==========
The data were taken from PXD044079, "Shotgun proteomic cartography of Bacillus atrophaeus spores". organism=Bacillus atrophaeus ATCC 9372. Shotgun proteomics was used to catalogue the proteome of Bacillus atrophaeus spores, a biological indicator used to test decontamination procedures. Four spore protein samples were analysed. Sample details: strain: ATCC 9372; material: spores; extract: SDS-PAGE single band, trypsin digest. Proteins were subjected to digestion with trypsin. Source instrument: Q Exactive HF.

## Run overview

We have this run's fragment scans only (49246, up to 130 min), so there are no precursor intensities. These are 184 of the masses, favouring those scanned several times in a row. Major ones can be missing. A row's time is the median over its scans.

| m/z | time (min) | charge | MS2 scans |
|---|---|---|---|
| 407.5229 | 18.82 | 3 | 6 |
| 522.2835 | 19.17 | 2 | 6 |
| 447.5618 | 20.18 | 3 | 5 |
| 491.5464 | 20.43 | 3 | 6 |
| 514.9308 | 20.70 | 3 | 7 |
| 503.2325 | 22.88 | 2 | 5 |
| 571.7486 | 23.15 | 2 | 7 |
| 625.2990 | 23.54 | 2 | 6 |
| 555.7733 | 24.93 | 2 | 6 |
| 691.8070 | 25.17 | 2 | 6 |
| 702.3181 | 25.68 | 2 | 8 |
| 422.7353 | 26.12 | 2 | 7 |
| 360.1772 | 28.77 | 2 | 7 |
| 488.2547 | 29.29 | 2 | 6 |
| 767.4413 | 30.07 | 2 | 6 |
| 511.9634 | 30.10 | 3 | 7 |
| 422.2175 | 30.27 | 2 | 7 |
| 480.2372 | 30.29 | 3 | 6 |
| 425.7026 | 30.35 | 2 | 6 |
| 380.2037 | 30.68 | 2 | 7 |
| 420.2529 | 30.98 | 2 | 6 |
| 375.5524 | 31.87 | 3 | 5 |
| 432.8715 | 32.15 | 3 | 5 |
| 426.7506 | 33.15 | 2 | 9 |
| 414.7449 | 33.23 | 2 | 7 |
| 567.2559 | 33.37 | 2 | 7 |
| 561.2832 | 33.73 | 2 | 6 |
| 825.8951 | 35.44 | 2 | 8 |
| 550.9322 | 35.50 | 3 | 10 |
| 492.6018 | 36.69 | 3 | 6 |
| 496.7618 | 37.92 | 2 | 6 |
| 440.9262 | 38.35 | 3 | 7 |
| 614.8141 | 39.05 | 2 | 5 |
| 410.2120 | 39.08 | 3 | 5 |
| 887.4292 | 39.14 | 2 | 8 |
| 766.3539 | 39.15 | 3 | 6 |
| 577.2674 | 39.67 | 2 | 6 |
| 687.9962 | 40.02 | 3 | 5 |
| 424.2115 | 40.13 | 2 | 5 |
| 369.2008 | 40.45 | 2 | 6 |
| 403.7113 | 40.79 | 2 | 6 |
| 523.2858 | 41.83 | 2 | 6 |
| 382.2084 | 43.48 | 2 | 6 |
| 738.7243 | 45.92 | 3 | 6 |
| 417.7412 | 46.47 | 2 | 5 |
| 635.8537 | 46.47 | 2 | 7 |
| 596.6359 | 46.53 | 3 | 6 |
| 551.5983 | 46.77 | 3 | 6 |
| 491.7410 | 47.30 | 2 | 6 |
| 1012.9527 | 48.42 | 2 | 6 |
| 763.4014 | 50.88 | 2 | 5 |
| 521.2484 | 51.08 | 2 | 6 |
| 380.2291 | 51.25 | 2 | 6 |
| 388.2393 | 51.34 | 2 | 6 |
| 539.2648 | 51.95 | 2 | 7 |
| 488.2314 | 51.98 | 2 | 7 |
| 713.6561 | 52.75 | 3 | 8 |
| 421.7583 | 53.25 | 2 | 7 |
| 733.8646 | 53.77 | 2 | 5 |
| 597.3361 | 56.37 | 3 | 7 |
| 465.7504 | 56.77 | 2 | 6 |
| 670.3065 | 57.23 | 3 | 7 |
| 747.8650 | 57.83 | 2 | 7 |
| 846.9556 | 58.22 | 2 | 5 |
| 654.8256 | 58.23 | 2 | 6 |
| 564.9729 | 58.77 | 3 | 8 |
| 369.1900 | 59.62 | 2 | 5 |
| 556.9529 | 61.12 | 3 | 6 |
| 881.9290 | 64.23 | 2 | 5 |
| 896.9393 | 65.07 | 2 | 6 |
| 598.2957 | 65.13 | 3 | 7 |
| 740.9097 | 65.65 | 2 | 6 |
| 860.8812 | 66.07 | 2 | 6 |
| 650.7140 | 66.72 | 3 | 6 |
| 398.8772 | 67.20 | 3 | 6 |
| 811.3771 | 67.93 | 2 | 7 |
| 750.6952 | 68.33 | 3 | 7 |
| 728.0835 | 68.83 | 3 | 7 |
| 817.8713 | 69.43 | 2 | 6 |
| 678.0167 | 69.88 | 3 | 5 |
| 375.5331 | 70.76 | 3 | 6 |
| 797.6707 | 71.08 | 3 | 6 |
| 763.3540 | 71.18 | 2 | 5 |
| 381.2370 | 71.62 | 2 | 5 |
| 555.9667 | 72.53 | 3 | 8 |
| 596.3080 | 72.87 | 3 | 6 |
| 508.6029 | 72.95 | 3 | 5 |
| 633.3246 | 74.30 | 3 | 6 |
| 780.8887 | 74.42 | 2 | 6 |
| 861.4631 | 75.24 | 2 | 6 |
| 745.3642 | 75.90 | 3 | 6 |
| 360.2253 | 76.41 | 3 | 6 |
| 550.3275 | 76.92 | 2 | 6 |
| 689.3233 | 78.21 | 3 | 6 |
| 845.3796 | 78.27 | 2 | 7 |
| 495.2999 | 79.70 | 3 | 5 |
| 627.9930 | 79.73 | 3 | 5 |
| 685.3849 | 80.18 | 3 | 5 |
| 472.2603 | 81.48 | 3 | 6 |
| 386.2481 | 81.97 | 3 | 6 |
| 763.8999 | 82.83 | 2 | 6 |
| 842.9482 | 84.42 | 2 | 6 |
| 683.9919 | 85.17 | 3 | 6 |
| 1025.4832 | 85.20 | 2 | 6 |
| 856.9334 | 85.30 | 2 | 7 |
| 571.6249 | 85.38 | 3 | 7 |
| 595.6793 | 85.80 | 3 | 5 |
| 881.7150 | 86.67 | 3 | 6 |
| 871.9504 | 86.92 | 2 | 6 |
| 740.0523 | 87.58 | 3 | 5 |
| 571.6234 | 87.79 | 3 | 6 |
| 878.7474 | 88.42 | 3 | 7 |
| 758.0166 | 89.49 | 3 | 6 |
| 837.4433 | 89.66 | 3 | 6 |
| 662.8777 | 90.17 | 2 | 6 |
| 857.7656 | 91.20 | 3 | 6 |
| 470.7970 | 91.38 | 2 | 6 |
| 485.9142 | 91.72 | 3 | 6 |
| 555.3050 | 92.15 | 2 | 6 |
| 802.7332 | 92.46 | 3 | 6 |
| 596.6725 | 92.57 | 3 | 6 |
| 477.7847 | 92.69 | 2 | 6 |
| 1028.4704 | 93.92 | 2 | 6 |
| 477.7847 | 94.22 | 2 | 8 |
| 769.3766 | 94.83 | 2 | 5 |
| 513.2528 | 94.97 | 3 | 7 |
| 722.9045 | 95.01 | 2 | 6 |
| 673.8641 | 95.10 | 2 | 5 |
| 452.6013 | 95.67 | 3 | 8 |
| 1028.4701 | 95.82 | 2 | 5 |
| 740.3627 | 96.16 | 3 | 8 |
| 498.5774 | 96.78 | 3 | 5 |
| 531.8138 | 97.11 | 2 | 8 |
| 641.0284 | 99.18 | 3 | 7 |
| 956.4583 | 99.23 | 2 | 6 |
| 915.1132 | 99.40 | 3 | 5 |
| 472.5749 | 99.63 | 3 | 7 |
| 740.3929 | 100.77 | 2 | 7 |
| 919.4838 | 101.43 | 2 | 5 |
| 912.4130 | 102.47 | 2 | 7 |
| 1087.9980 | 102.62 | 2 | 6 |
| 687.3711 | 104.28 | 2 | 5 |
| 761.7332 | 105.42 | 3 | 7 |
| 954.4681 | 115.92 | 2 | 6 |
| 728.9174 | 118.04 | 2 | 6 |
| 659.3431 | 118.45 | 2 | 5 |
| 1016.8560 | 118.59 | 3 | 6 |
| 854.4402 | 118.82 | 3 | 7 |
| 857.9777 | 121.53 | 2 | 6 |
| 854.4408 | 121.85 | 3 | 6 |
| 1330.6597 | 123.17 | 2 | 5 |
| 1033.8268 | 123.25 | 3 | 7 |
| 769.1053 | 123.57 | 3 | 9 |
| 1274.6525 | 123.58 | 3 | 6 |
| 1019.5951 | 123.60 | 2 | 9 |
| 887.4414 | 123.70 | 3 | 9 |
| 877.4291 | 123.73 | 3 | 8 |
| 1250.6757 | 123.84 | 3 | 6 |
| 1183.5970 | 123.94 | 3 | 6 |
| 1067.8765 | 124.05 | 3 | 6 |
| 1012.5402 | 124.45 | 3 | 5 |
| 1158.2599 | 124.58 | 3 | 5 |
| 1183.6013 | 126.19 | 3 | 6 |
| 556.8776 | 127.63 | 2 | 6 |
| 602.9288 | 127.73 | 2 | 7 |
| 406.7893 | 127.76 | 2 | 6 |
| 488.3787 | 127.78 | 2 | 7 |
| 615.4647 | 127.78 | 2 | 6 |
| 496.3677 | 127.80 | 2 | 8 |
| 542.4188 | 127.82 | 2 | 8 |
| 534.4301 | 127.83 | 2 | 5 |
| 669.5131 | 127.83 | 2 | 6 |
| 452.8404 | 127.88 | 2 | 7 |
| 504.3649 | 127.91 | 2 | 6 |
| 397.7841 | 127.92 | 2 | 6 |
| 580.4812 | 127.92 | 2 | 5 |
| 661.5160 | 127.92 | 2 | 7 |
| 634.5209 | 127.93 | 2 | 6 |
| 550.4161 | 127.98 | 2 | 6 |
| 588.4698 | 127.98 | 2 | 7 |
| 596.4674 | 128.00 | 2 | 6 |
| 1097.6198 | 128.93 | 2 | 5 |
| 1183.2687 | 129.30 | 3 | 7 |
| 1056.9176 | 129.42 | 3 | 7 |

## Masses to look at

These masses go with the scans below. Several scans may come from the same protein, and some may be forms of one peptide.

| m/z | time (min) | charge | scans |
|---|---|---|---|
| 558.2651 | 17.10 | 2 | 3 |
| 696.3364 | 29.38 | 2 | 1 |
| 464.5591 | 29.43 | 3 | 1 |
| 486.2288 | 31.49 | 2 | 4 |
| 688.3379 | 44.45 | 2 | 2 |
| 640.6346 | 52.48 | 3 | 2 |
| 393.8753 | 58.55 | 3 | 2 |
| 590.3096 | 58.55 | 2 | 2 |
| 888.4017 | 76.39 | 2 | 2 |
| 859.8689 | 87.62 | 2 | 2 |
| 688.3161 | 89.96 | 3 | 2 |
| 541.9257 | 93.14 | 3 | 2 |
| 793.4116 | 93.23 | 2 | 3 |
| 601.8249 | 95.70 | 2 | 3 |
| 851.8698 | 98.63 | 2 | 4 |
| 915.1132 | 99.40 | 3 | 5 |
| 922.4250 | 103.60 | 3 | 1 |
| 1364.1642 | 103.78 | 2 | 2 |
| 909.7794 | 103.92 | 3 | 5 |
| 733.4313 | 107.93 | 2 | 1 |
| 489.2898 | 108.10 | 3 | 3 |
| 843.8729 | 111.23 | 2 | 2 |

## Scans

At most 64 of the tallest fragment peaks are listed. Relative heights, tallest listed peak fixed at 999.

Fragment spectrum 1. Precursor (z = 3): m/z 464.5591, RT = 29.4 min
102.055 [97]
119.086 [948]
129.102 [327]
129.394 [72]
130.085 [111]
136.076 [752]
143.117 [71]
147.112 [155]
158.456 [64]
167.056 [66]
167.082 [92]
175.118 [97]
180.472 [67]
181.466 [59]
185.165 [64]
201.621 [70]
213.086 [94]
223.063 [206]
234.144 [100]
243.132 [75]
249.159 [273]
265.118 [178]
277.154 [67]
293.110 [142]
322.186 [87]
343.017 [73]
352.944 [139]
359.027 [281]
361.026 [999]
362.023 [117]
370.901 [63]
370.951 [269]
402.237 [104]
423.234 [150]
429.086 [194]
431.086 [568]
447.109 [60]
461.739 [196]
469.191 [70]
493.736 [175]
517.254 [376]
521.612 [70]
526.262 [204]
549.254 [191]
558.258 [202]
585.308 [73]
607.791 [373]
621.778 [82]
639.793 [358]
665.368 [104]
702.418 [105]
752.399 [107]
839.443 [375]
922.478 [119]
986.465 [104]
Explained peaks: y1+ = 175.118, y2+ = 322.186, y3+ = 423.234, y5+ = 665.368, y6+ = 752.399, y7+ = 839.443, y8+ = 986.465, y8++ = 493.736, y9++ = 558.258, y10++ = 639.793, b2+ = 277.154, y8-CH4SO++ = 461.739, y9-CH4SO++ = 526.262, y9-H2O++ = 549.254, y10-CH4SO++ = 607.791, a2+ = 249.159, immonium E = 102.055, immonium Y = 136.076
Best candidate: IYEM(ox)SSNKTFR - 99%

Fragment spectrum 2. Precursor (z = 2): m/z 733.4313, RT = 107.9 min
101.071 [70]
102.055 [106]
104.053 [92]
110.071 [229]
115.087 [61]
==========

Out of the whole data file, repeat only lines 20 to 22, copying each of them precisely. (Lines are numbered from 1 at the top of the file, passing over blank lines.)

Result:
| 767.4413 | 30.07 | 2 | 6 |
| 511.9634 | 30.10 | 3 | 7 |
| 422.2175 | 30.27 | 2 | 7 |